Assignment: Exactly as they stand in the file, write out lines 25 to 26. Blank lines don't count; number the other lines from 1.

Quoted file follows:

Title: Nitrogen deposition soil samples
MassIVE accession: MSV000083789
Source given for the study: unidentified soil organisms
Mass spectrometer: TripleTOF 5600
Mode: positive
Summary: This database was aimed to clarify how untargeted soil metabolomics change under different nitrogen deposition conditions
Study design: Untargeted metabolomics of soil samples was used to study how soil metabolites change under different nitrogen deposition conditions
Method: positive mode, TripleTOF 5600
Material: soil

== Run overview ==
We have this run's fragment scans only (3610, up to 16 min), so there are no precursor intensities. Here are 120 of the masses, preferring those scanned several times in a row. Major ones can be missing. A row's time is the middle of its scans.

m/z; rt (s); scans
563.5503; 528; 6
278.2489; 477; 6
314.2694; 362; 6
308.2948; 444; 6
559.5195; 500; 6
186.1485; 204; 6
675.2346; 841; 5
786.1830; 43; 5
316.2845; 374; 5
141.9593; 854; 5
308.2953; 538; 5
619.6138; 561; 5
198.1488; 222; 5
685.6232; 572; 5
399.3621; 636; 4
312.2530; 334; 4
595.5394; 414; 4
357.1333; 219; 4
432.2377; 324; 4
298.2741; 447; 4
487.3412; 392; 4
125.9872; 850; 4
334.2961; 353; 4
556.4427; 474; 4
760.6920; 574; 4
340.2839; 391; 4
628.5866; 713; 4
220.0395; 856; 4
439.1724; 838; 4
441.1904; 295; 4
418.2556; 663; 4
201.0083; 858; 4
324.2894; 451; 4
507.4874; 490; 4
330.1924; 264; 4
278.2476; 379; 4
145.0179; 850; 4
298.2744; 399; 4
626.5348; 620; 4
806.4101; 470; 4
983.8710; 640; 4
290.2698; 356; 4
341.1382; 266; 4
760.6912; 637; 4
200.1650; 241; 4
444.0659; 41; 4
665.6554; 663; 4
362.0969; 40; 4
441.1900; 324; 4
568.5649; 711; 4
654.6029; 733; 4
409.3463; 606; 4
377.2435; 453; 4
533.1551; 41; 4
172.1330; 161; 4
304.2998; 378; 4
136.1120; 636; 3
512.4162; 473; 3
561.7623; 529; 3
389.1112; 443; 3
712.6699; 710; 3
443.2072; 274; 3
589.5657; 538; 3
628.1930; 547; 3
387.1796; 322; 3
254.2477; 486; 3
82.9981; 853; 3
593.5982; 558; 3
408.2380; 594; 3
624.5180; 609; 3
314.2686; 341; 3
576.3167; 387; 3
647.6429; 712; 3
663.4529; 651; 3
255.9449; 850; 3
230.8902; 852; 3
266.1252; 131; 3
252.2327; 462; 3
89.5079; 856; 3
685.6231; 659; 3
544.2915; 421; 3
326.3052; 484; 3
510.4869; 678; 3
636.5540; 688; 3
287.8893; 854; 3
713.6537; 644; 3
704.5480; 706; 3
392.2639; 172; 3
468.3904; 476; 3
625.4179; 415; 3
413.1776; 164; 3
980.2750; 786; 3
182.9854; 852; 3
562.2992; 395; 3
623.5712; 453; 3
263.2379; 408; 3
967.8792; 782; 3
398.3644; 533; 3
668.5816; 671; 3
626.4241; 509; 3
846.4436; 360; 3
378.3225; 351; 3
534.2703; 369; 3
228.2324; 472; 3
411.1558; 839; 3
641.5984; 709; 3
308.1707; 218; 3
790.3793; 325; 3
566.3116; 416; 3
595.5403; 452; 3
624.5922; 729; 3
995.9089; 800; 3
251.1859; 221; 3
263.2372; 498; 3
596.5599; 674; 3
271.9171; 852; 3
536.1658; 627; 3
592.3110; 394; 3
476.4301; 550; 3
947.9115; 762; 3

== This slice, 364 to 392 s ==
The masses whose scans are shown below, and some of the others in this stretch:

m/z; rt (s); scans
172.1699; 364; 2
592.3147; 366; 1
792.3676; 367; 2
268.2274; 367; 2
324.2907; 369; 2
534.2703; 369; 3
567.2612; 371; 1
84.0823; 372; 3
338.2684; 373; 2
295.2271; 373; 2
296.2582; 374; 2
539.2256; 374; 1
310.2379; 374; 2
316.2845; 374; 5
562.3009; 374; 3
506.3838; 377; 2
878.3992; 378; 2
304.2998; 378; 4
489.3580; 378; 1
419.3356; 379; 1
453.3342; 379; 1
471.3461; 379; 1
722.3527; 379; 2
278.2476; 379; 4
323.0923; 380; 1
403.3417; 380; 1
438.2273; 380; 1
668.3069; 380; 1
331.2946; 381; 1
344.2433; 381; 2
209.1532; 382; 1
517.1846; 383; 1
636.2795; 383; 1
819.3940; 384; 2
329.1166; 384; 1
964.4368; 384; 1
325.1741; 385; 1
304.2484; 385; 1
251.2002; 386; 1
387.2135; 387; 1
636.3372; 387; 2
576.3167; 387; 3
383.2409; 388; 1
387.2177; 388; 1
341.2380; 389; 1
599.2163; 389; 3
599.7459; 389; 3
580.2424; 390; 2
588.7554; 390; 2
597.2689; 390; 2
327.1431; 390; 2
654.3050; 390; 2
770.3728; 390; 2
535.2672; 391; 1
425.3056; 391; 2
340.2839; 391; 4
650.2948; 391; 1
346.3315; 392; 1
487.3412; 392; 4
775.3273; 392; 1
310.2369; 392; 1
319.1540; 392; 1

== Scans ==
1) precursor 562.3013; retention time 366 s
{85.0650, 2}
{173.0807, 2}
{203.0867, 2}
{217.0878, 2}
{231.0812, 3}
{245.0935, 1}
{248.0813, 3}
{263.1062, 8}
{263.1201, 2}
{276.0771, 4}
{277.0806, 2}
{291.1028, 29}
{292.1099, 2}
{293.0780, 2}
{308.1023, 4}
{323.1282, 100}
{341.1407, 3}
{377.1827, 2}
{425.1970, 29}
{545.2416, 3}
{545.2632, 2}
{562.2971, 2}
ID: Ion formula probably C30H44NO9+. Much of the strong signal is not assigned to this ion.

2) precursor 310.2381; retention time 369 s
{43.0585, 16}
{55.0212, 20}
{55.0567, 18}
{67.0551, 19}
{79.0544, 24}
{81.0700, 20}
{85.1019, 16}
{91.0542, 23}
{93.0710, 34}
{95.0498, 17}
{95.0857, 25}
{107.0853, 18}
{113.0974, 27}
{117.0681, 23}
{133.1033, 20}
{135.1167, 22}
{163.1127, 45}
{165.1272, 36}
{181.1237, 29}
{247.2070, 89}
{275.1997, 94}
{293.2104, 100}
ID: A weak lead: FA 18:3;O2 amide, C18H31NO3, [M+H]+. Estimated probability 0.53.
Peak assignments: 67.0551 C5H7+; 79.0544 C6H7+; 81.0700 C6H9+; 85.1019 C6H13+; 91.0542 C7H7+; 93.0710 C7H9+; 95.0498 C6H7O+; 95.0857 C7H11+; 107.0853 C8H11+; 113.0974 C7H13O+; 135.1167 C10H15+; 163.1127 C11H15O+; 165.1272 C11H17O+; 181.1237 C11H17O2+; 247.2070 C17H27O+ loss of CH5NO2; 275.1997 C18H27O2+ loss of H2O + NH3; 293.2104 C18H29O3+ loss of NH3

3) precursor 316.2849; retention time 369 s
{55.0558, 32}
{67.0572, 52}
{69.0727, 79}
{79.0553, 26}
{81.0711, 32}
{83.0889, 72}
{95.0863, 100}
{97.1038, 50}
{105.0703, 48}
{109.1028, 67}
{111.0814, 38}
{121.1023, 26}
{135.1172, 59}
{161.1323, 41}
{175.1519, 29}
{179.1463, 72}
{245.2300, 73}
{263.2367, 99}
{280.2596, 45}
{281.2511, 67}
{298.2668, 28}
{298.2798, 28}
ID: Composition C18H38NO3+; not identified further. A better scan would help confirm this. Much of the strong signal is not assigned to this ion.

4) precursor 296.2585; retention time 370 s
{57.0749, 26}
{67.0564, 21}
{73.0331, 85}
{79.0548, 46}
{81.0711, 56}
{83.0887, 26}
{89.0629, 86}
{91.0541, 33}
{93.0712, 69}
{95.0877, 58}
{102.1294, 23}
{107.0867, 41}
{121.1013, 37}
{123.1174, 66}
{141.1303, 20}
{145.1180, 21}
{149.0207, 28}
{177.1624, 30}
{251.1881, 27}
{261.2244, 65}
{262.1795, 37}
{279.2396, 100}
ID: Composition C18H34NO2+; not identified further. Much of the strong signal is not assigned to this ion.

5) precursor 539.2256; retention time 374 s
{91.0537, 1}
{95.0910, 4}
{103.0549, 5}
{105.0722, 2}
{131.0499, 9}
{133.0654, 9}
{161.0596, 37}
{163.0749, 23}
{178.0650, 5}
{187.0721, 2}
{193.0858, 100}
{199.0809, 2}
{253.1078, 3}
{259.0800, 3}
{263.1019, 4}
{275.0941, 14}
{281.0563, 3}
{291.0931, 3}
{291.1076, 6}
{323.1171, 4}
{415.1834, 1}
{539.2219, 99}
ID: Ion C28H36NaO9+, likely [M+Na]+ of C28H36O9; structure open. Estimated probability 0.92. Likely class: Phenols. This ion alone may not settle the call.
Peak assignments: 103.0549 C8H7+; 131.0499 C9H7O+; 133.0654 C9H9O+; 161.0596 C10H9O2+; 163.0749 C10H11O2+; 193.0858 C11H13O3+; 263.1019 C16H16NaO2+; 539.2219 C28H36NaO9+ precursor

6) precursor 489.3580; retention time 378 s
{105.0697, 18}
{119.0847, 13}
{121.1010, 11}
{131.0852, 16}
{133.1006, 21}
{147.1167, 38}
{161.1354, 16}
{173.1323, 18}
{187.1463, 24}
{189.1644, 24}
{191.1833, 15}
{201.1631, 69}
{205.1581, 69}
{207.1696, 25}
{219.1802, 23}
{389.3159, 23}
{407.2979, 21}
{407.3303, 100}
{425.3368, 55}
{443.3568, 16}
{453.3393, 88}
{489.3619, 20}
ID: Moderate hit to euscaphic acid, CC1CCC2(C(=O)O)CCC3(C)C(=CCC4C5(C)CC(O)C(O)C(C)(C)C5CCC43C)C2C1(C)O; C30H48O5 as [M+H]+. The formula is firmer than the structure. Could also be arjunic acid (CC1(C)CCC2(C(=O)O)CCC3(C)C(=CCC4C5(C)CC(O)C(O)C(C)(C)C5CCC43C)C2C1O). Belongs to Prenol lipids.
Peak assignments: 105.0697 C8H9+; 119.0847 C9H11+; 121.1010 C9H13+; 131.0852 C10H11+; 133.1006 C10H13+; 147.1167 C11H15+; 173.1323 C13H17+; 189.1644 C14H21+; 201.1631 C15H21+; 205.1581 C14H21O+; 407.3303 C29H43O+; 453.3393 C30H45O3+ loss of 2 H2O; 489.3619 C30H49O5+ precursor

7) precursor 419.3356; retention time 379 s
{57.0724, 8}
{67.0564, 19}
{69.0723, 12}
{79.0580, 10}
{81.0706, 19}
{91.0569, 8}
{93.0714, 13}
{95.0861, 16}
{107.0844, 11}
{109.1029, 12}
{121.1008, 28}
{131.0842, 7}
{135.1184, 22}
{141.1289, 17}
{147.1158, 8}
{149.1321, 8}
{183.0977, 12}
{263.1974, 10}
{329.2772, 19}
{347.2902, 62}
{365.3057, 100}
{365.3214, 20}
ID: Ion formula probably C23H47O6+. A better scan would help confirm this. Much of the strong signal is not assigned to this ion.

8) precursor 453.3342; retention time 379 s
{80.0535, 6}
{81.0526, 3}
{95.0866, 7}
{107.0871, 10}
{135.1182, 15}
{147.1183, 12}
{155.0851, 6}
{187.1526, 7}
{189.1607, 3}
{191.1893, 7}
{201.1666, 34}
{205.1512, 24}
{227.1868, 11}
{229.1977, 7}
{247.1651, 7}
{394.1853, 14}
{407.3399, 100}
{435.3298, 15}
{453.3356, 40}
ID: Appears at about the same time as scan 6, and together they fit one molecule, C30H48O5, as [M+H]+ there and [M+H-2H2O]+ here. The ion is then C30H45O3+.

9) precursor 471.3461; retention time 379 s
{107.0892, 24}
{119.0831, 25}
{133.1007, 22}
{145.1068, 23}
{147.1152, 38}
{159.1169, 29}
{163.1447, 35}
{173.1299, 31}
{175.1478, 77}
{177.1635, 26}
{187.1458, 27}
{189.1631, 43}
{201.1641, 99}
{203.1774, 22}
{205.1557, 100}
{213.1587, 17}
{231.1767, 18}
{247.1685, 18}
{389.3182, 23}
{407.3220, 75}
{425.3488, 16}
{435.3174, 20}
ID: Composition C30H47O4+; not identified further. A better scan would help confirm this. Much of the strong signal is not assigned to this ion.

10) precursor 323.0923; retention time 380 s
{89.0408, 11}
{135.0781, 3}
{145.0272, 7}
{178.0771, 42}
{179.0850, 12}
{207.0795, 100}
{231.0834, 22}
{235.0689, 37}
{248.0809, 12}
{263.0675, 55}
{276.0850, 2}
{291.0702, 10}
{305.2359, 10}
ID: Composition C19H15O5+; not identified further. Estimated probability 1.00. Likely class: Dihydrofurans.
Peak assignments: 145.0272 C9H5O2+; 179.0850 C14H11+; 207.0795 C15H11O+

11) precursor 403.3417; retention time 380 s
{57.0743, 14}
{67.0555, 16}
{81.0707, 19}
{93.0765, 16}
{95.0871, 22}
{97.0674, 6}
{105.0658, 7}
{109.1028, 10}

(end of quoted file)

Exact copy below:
198.1488; 222; 5
685.6232; 572; 5